There are two main types of diabetes: Type 1 usually starts in childhood, but may occur at any age. In this form of the disease, the pancreas makes little or no insulin because the body’s immune system has destroyed the insulin-producing cells within the pancreas. The lack of insulin leads to increased blood glucose (sugar), which is expelled in the urine. It can be successfully managed with close medical supervision and daily injections of insulin.

Type 2 is most prevalent in adulthood, although increasing numbers of younger people are being diagnosed with it. In diabetes Type 2, the pancreas is usually not able to keep blood glucose levels normal because the body is not able to use the insulin properly. There can be a variety of reasons for this, including genetic factors, obesity, age and elevated blood sugar levels due to high fat and sugar content in diet or a sedentary lifestyle.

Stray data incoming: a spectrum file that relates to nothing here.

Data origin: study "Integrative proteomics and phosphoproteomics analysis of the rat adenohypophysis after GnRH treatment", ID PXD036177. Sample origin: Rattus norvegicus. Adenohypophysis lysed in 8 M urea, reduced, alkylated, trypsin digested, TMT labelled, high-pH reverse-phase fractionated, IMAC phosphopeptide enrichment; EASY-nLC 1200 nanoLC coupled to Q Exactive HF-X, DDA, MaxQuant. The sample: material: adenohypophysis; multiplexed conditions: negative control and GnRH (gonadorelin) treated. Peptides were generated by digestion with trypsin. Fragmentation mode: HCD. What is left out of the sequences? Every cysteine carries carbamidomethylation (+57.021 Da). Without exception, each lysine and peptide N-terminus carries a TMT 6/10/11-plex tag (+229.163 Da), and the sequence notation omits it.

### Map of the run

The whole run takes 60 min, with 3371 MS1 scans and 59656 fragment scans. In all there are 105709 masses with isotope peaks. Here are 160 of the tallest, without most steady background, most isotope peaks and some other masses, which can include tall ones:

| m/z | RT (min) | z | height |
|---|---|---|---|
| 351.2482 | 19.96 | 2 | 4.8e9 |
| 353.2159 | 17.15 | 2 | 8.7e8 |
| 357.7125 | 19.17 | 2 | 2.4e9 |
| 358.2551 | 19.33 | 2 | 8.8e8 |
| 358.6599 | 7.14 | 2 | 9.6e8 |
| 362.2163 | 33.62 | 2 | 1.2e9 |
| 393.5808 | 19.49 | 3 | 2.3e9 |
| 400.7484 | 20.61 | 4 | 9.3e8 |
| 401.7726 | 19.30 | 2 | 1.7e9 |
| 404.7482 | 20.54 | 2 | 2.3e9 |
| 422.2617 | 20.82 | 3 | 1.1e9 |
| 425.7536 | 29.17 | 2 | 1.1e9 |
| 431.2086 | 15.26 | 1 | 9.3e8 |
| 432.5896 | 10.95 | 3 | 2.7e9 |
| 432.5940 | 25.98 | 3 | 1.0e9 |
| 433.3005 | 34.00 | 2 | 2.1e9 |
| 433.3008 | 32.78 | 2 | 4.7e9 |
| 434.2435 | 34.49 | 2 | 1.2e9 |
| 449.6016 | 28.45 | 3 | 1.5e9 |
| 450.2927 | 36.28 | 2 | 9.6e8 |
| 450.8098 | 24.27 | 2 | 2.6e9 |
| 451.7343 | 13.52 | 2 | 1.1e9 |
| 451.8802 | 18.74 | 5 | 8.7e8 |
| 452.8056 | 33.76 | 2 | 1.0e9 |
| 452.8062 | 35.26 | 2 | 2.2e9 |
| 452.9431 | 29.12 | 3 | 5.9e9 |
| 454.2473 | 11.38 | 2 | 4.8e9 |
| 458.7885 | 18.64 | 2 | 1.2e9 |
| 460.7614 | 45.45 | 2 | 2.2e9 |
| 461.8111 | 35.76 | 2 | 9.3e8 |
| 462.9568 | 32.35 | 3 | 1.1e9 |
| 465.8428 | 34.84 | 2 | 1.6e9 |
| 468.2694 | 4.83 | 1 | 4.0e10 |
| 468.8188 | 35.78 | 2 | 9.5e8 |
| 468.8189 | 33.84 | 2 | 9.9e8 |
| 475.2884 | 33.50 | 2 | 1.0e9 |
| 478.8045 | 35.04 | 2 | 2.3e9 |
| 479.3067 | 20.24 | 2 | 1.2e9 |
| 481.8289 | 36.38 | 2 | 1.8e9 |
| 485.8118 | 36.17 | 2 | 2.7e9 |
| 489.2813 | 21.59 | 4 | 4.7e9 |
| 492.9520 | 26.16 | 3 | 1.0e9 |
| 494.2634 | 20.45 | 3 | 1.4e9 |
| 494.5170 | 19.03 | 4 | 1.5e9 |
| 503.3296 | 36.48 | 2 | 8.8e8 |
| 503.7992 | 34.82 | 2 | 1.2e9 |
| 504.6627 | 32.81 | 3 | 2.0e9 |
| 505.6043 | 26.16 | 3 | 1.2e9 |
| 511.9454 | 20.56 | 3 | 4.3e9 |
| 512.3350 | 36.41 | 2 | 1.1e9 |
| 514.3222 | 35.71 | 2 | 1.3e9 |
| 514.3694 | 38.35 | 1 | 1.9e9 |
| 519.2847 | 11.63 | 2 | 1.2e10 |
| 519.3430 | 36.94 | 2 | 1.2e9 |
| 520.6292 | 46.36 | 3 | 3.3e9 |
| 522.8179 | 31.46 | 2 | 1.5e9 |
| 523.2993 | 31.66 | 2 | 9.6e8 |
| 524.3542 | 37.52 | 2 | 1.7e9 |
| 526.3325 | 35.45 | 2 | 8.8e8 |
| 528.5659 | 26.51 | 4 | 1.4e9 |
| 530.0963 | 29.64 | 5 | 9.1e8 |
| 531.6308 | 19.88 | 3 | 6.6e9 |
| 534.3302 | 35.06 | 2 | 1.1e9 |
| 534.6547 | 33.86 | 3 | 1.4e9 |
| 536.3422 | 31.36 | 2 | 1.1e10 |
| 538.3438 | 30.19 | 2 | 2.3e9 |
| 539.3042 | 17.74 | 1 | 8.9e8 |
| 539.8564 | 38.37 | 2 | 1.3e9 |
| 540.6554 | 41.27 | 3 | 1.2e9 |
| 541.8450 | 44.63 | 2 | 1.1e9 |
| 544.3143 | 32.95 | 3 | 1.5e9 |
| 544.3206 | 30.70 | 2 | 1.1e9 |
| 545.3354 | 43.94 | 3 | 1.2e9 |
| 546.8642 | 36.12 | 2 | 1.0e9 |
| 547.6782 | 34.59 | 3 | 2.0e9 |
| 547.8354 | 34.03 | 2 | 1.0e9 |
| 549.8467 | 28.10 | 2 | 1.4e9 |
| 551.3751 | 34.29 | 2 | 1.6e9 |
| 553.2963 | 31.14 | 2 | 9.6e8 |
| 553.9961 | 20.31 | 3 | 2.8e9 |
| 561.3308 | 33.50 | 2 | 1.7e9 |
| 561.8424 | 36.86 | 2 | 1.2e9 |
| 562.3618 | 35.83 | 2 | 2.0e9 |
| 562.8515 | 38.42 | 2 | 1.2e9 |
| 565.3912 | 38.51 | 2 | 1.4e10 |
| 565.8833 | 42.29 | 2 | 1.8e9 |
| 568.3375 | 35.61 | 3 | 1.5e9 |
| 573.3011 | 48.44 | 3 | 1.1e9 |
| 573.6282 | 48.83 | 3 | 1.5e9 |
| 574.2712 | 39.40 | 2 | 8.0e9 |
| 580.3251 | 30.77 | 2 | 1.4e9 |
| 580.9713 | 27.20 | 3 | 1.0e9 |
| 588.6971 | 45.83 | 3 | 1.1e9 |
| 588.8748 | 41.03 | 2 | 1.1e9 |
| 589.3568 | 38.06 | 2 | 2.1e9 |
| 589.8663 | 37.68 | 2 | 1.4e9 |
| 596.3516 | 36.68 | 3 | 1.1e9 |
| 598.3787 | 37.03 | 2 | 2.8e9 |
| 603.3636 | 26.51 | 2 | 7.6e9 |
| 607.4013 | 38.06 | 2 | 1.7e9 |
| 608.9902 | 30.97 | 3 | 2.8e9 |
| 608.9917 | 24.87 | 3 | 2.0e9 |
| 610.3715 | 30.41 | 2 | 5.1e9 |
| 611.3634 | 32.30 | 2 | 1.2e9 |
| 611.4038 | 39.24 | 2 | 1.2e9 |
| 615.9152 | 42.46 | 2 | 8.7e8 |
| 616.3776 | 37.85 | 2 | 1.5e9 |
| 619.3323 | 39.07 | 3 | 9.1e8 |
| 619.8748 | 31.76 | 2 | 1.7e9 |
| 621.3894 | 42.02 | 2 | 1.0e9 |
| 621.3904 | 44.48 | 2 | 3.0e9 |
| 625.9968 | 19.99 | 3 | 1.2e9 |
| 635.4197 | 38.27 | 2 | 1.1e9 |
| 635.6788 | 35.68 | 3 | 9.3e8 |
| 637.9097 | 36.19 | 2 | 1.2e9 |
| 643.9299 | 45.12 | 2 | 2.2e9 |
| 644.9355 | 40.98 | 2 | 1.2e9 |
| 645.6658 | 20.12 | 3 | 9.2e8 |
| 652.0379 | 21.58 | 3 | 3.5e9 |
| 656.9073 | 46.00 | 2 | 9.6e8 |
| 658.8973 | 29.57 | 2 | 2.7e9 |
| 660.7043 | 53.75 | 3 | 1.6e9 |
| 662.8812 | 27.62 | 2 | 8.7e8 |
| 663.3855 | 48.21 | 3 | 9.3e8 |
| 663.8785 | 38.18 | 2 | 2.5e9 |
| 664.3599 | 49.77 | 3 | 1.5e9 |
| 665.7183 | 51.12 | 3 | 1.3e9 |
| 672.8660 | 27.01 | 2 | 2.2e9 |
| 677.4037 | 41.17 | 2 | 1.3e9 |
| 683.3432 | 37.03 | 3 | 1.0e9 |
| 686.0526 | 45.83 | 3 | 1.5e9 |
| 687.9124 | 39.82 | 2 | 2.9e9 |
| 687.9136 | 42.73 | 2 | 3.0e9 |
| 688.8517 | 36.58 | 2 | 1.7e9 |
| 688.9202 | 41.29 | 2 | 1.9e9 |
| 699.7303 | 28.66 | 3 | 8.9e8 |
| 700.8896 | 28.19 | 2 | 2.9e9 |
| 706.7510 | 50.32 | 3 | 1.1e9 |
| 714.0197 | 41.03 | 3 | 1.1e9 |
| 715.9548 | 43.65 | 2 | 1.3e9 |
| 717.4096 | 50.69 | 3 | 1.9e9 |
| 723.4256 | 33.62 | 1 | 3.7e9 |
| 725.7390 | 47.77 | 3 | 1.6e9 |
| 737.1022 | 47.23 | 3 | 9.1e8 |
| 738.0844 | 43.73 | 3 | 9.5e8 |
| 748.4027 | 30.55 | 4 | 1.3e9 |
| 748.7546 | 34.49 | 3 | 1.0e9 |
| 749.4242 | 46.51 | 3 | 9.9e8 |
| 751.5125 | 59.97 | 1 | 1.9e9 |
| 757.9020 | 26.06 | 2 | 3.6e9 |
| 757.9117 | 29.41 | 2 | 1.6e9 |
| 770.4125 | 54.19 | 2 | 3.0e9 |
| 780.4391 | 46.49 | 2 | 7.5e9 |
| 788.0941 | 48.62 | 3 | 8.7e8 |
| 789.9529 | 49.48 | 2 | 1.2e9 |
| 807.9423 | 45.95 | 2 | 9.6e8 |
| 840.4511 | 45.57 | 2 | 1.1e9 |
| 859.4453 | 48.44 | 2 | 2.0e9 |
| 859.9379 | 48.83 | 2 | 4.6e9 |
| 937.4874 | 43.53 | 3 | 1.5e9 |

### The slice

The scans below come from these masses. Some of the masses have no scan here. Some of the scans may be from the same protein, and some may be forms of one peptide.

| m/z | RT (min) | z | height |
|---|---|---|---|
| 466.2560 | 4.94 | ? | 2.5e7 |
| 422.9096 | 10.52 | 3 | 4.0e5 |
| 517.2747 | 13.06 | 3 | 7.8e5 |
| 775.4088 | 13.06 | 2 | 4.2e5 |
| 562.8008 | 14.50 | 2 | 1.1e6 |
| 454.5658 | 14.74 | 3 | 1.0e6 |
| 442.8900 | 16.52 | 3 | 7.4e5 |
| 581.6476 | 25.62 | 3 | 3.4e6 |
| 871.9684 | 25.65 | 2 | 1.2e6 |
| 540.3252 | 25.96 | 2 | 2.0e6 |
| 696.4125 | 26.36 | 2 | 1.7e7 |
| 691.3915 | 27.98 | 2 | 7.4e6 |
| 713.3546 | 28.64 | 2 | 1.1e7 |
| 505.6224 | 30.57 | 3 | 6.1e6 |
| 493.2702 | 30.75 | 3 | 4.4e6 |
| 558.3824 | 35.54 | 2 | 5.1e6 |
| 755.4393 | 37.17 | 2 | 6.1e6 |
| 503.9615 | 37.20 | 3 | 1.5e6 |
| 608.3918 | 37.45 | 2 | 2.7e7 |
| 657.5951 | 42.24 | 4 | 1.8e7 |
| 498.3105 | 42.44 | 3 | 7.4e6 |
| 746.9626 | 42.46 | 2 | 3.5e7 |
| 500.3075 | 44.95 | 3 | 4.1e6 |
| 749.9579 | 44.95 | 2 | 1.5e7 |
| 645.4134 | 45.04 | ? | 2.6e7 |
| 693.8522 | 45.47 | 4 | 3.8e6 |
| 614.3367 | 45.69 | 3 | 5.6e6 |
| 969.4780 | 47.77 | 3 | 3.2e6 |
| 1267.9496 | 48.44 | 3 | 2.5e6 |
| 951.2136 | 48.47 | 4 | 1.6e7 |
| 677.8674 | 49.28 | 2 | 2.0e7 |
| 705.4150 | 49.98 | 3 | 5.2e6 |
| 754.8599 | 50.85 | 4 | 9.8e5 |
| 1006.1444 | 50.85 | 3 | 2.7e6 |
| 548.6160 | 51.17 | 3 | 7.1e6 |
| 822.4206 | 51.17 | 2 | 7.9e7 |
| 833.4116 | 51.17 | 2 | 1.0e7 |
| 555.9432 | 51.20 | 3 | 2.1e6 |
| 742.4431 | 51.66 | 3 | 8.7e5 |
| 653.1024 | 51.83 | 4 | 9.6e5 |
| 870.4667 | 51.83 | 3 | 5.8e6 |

A frequent need to urinate, being thirsty much of the time, increased appetite, ongoing tiredness and blurred, changeable vision are some of the symptoms of both forms of diabetes to be on the lookout for. — Supplied.